Direct Answers - Column for the week of September 16, 2002
Two years ago I made the greatest mistake of my life. I started dating a coworker. She is this beautiful young girl that totally captivated my world when I met her.
As time went by I realized we have almost nothing in common, including music, food, sports, movies, and outdoor activities, to name just a few. Worst of all, there is no passion between us.
Furthermore, I do not feel welcomed at her house, and I don't fit within her circle of friends for two reasons. I'm seven years older and come from South America. Although I learned to speak English, I have difficulties saying what's on my mind, and when I mispronounce a word, I become the clown of the crowd.
When I mention how we aren't meant for each other, she becomes very emotional and begs me not to finish it. You may wonder, what's the big deal, just break it up if it's not working. I don't find that easy. We not only work in the same place, but she sits next to me.
I have the kind of job that comes only once in a lifetime. It would be hard to quit, but it would be hard to break up and see each other unless I quit. She is a wonderful girl, but we aren't meant for each other. It hurts me more than anything when she asks if I love her and I lie through my teeth. What a mess, eh?
Javier, you have nothing in common, there is no spark between you, and her friends belittle you. That is the reality. She wants the relationship to continue. That is unreality. An ancient prayer says "lead me from the unreal to the real." That statement applies to everything, including relationships.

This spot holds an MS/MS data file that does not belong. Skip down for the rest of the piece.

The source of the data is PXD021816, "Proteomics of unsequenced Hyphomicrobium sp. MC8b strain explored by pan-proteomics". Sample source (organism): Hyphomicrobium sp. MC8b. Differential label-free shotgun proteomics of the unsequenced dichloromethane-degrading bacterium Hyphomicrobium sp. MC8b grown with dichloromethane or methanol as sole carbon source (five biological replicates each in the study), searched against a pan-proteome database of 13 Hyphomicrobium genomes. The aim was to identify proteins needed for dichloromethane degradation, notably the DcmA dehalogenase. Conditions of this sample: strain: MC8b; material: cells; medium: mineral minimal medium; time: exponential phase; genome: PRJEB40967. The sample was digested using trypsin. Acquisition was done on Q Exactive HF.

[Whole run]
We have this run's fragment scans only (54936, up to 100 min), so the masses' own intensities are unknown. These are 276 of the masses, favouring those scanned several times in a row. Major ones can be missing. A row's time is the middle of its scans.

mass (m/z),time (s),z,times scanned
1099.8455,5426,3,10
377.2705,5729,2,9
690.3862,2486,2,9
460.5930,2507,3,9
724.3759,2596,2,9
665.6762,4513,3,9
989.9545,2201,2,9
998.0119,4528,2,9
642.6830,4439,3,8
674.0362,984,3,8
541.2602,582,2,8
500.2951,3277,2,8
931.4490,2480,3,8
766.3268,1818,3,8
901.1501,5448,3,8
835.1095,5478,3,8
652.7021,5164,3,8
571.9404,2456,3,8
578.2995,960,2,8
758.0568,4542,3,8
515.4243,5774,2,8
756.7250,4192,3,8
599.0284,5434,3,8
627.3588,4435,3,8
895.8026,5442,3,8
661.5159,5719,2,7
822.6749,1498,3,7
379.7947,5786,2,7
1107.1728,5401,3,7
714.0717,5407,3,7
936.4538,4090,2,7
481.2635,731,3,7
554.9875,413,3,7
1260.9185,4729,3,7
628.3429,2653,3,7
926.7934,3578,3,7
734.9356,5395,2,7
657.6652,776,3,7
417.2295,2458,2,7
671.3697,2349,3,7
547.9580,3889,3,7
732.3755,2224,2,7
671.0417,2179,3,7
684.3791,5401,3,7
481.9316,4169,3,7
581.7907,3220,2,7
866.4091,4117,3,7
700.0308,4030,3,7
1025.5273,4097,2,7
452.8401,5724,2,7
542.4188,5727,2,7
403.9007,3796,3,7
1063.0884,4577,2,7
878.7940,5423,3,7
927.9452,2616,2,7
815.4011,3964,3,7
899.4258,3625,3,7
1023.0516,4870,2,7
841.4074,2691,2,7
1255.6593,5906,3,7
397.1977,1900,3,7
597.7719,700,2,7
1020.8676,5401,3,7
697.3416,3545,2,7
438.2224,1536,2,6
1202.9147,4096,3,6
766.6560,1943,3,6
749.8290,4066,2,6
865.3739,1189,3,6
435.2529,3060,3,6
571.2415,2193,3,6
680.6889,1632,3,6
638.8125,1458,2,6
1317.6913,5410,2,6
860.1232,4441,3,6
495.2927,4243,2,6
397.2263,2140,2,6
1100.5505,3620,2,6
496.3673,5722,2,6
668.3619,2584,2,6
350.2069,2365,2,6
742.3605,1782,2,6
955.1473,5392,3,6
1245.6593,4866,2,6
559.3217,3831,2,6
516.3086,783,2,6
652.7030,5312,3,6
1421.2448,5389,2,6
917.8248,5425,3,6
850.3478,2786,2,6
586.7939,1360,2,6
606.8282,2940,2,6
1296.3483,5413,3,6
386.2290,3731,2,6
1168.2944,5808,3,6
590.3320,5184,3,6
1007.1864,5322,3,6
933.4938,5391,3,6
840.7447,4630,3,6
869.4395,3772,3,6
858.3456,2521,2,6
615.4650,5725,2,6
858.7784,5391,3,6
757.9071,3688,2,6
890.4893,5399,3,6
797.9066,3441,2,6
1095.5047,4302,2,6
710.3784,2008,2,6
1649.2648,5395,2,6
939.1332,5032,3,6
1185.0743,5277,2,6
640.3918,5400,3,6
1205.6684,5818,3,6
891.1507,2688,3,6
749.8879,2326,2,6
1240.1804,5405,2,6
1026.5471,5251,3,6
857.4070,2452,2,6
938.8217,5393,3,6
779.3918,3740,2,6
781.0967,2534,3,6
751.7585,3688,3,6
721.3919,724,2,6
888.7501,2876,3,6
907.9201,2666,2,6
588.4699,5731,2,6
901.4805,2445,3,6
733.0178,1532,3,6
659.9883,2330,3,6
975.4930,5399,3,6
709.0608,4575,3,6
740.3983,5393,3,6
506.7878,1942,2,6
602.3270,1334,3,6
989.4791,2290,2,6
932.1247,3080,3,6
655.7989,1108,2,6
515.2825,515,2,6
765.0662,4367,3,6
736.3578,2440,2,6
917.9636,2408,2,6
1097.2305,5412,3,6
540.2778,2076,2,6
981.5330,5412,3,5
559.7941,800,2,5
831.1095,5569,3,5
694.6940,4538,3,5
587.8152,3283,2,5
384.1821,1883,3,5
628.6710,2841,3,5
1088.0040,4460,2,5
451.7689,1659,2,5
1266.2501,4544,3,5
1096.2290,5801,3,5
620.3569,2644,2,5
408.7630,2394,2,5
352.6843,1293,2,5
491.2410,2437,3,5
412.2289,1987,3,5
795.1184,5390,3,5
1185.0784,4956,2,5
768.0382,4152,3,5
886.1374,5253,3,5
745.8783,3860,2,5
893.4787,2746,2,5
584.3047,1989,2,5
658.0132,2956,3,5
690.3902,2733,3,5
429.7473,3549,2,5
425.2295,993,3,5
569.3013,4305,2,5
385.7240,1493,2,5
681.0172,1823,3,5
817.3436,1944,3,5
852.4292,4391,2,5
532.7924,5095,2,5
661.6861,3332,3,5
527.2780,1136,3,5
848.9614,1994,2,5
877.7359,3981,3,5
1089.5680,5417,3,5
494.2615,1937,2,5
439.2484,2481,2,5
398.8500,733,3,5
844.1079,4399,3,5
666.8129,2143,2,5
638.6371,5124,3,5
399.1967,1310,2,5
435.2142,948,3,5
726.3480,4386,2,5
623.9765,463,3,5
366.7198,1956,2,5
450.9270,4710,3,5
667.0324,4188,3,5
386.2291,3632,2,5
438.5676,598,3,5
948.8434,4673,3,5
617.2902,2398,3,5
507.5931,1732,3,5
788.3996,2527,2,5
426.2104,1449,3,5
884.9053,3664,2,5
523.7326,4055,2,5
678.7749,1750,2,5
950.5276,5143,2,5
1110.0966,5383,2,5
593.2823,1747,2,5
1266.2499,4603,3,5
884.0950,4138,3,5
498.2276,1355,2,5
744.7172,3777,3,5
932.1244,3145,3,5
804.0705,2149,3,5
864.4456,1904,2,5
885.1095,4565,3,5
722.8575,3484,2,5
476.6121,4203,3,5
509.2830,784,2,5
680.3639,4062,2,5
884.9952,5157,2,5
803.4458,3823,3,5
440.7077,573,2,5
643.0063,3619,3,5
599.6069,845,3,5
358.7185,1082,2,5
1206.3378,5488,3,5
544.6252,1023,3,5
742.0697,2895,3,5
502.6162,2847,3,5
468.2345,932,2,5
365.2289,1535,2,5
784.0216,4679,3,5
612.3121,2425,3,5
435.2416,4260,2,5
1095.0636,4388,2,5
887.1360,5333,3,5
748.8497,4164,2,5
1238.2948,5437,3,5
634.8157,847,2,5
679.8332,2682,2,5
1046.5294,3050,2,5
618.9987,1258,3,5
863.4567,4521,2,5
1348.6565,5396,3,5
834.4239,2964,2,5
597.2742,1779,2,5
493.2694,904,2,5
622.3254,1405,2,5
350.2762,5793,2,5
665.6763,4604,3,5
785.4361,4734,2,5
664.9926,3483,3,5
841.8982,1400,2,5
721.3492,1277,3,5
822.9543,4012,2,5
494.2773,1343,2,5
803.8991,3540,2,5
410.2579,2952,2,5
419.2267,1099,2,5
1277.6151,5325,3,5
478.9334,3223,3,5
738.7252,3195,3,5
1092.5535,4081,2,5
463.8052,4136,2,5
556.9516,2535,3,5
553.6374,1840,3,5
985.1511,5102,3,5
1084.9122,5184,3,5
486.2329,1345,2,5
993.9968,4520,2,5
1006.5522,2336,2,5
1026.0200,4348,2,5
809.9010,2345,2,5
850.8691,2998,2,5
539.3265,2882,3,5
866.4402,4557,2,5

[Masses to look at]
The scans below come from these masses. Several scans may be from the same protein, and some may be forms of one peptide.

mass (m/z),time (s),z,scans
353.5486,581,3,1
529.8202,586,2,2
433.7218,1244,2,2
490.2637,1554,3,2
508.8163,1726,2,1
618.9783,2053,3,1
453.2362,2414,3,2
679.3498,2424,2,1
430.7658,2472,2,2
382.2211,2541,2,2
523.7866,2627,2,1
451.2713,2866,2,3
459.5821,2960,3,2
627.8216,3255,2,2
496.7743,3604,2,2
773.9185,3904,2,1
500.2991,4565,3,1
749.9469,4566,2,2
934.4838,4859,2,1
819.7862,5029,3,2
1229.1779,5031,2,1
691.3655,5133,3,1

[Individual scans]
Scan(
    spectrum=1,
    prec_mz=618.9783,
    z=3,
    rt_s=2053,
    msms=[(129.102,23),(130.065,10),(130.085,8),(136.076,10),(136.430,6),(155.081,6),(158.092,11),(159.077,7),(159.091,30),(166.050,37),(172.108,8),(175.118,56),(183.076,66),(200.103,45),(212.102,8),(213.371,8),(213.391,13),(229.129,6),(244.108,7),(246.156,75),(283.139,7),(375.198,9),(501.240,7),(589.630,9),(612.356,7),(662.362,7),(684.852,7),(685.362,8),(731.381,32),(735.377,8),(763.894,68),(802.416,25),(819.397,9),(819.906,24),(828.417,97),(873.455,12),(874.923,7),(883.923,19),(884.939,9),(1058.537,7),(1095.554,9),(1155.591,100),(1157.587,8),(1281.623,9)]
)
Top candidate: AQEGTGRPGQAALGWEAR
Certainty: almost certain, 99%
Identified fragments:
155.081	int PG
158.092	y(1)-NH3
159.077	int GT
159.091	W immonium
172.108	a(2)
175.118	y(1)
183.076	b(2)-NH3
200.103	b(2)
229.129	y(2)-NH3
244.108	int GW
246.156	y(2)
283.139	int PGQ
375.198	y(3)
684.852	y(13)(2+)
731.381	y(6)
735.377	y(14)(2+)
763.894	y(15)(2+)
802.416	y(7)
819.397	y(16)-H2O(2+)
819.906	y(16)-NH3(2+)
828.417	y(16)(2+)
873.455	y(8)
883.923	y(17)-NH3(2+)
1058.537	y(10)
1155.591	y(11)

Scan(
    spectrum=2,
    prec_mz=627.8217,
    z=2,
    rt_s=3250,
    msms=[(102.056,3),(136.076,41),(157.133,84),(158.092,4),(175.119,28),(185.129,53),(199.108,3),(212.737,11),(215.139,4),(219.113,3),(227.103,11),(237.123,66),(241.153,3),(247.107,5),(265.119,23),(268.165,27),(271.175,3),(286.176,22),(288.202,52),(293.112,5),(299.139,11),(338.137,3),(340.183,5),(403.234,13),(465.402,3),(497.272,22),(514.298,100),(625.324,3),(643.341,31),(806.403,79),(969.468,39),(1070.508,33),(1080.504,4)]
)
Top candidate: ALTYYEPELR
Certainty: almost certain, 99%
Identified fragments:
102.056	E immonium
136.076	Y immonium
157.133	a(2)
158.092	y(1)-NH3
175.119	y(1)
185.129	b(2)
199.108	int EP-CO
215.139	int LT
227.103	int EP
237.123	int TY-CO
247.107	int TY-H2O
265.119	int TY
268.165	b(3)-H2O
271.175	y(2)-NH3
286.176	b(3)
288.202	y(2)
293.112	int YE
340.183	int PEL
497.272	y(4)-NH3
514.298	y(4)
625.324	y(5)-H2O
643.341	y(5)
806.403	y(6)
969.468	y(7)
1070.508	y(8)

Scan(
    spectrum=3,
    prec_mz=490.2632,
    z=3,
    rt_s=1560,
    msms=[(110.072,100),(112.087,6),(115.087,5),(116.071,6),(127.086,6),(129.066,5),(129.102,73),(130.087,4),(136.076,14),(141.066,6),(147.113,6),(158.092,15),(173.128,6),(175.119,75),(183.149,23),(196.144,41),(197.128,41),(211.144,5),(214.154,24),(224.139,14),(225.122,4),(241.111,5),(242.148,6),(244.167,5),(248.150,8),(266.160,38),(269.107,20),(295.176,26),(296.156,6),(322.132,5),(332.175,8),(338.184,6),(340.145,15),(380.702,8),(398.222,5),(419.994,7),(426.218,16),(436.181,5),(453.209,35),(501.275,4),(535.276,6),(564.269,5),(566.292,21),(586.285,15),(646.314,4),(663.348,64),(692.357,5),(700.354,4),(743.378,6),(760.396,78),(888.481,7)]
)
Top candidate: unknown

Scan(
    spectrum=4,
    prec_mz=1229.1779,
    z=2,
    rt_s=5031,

The relationship you two have is not a job relationship. It is a personal relationship. You don't need to give up your job over this, but if you don't act, what happens will come back to haunt you. Accept that there will be some discomfort at work for awhile.
Your letter reminds us of so many others. One man told us he just needed a date to a fraternity party. He inched toward marriage with a woman he didn't love, and they created two children. A woman recounted how she begged her mom, when her suitor called, "Tell him I'm not here!" They married and had four children.
Each marriage ended in divorce. Each divorce was initiated by the person who wanted the marriage. Realize that a person who prolongs a relationship you don't want, will leave the relationship when they no longer want it. That is the path you are on.
Wayne and Tamara
The First Step
If a guy sees or knows a girl he fancies, and if he is a bit shy in asking her out, is there any other way he could do it?
Paul, inaction turns things into monsters when they are not. Vacillation, fantasy and worry immobilize us, but doing a thing resolves a thing.
Each day millions of guys ask girls out. Sometimes the girl says yes, sometimes no. Either way, the world keeps turning. The playing field is more level than you realize. You may be hesitant to ask, but girls often feel stuck, waiting to be asked.
We are never guaranteed the end result. We won't know what will happen until we act. That's life. Part of getting the job is going to the interview. Part of scoring the goal is taking the field. Part of getting the girl is asking the girl.
You could send flowers and a note, but why not be direct? Clean your slate and move forward. You're not asking for a kidney or a pint of blood, just a date. Taking action sets you on the path to success, whether this particular girl says yes or no.
About The Author
Authors and columnists Wayne and Tamara Mitchell can be reached at www.WayneAndTamara.com" target="_new">www.WayneAndTamara.com.
Send letters to: Direct Answers, PO Box 964, Springfield, MO 65801 or email: DirectAnswers@WayneAndTamara.com.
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